A History Of Violence In The Lambayeque Valley

Conflict and death from the late pre-Hispanic apogee to European colonization of Peru (AD 900–1750)

Authored by: Haagen Klaus

The Routledge Handbook of the Bioarchaeology of Human Conflict

Print publication date:  November  2013
Online publication date:  December  2013

Print ISBN: 9780415842198
eBook ISBN: 9781315883366
Adobe ISBN: 9781134677979


 Download Chapter



Human remains provide definitive and intimate evidence bearing witness to the history of violence from the Pleistocene to the present (Chacon and Mendoza 2007a, 2007b; Fiorato et al., 2000; Larsen 1997; Martin and Freyer 1997; Verona 2007; Walker 2001; this volume). Osteological indications of violence include depressed cranial fractures, facial fractures, broken ribs, defensive parry fractures, scalping, decapitation, dismemberment, torture, mutilation, trophy-taking, embedded projectiles or projectile damage and demographic variation reflecting the specific targets of violent acts (Kimmerle and Baraybar 2008; Lambert, 2007; Larsen 1997; Lovell 1997). As Lambert (2007: 202) states, the skeletal record of the injured or dead is the end point of a violent exchange. Our task is a reconstructive effort that relies on multiple lines of independent contextual evidence.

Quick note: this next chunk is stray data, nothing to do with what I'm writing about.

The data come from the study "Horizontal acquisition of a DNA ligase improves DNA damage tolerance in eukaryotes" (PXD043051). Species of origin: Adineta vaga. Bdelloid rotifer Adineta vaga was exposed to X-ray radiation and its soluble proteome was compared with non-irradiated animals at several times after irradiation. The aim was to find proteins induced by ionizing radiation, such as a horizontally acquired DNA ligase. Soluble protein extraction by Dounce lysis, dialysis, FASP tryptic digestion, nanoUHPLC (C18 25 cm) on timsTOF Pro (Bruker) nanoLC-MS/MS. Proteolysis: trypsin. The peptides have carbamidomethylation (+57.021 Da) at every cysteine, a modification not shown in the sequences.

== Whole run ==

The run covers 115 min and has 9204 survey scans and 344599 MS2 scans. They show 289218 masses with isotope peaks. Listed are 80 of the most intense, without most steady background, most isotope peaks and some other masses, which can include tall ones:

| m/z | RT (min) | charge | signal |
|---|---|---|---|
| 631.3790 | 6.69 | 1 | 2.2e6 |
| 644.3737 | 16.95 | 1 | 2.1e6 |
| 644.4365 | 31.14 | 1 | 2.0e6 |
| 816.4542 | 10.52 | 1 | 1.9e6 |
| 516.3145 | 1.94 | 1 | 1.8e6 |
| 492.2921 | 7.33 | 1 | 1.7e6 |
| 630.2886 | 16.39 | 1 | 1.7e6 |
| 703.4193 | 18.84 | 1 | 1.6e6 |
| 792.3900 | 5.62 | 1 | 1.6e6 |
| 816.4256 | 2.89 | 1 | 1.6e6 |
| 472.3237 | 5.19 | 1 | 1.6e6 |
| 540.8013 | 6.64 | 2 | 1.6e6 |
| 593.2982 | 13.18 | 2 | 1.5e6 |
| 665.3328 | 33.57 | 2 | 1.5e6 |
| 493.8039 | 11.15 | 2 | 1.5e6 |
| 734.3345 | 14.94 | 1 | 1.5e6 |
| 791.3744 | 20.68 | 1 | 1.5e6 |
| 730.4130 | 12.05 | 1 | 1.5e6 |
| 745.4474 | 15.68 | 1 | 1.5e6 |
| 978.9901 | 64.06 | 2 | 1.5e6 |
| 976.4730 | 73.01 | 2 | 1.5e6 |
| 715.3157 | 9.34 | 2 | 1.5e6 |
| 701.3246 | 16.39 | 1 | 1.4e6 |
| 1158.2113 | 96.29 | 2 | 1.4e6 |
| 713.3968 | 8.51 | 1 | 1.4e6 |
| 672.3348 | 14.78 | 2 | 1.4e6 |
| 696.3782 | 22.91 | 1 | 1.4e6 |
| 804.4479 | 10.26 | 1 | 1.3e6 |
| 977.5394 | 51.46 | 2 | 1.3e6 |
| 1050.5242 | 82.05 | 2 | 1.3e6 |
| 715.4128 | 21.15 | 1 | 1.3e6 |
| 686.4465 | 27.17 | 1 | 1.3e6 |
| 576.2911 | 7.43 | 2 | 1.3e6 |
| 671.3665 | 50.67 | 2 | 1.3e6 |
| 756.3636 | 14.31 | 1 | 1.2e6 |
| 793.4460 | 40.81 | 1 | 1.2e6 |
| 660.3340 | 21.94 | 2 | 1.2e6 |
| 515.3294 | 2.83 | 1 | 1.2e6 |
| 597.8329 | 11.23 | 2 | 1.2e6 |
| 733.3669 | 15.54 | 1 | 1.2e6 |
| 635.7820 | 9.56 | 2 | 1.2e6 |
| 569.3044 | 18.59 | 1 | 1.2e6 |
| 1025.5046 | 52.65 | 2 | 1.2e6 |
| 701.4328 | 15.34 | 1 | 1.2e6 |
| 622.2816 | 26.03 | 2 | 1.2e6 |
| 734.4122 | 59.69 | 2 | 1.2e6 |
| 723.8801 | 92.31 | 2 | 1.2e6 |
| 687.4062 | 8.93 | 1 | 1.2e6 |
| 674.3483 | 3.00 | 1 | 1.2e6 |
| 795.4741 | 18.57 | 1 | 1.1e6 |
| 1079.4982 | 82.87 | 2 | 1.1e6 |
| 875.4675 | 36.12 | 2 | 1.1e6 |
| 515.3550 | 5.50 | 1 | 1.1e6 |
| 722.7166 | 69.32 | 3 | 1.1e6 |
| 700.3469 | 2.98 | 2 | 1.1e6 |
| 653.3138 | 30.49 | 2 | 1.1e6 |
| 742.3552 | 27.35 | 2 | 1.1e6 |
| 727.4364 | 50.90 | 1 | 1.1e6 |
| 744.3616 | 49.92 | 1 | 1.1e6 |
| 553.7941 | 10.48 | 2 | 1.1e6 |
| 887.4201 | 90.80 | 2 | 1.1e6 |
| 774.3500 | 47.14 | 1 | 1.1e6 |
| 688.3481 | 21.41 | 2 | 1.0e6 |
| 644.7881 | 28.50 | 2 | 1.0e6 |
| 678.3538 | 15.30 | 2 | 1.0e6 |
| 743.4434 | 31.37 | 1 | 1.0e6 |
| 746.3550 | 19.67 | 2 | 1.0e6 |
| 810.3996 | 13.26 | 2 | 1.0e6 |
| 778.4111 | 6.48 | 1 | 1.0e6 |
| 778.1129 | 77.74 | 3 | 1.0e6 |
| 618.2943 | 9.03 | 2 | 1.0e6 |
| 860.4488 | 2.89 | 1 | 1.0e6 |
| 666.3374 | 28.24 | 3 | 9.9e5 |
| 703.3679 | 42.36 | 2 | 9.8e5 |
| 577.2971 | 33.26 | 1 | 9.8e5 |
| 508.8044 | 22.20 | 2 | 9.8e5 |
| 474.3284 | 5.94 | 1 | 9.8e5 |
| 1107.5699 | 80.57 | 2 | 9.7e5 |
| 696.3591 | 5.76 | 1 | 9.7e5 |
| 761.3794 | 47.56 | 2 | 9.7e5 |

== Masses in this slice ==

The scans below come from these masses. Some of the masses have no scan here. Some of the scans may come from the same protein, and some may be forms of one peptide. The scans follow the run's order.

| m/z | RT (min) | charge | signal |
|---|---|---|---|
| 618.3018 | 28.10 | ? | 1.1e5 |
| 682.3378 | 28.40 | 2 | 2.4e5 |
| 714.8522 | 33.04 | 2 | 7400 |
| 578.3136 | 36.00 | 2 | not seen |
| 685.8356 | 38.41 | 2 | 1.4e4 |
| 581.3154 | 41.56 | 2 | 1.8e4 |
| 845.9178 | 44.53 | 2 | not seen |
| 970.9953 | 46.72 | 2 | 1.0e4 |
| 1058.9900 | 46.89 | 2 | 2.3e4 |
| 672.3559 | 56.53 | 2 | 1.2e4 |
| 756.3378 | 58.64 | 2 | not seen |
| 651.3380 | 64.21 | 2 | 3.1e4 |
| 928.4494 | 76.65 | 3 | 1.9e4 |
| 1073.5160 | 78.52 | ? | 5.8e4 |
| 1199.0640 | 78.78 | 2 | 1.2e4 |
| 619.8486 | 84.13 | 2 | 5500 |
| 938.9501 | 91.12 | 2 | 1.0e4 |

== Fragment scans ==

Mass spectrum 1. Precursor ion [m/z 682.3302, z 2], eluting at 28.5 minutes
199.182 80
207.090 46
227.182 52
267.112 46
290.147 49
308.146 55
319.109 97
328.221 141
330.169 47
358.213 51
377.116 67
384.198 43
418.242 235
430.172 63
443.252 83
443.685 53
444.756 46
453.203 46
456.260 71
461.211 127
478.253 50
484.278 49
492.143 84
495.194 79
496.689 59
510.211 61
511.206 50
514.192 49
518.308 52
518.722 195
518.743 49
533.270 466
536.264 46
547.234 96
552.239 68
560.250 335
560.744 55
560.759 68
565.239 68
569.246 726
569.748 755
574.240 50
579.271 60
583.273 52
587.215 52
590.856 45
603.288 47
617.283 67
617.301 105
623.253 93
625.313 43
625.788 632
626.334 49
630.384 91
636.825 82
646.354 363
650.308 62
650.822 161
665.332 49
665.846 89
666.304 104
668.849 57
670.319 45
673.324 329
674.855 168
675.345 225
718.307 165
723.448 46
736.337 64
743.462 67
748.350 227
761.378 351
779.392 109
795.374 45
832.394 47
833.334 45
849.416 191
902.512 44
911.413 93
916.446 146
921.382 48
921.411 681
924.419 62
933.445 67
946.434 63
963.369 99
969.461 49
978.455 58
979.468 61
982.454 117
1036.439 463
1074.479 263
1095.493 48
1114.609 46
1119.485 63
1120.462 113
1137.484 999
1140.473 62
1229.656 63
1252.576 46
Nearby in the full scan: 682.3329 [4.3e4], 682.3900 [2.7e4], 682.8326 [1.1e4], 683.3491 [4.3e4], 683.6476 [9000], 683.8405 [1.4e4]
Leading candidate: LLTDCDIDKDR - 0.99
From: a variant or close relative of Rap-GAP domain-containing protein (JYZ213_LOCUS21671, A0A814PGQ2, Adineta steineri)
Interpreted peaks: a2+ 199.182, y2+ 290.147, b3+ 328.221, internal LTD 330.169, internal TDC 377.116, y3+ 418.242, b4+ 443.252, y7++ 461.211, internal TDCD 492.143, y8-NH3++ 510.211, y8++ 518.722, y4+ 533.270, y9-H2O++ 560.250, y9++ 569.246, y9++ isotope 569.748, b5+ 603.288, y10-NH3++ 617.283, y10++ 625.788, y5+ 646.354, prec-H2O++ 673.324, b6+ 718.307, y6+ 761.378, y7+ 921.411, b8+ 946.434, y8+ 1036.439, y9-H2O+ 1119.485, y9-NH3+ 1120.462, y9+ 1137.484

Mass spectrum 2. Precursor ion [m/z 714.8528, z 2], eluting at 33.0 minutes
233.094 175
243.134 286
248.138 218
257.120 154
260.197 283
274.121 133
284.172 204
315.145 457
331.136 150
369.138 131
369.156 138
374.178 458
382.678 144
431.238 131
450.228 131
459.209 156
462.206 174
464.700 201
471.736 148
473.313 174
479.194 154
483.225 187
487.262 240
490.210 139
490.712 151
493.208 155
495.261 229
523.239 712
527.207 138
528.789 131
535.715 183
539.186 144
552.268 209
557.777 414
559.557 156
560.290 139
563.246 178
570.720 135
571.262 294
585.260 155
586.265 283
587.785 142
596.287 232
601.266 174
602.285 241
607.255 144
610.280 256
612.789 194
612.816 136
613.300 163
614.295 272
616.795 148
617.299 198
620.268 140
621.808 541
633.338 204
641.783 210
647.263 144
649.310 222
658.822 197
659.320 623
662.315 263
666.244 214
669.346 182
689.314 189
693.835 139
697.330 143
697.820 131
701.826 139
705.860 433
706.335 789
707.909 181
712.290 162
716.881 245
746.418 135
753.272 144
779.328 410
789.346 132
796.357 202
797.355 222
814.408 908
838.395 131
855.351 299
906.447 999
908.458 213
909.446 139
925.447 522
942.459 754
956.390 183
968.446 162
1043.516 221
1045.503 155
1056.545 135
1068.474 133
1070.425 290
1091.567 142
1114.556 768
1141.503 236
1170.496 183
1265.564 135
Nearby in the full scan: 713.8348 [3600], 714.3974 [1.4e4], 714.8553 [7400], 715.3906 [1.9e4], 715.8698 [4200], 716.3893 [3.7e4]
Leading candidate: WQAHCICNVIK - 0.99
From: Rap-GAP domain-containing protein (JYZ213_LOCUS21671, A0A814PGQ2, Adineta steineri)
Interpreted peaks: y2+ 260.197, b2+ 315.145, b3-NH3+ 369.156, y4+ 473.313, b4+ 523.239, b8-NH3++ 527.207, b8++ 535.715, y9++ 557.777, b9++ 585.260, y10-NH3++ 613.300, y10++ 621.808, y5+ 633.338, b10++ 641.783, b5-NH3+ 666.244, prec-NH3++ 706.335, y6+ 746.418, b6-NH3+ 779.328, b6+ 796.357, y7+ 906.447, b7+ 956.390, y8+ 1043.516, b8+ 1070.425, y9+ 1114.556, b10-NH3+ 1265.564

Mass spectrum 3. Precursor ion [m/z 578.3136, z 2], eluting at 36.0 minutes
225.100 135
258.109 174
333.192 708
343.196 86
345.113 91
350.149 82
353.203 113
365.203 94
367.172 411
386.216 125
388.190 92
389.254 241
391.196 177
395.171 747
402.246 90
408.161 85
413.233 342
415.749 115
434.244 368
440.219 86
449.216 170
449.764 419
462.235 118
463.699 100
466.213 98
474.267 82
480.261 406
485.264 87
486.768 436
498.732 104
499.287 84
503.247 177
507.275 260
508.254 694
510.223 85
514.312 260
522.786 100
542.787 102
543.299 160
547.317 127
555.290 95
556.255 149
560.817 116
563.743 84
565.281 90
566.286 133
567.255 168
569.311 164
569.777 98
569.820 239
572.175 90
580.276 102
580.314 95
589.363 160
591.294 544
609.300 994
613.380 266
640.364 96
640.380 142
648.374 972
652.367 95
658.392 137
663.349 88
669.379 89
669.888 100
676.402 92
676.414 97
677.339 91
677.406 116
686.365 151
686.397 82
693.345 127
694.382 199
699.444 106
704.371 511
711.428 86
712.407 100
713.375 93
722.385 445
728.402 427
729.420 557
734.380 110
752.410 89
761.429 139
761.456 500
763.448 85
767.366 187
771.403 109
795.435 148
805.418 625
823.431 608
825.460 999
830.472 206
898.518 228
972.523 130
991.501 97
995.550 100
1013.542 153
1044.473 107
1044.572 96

Search for more...
Back to top

Use of cookies on this website

We are using cookies to provide statistics that help us give you the best experience of our site. You can find out more in our Privacy Policy. By continuing to use the site you are agreeing to our use of cookies.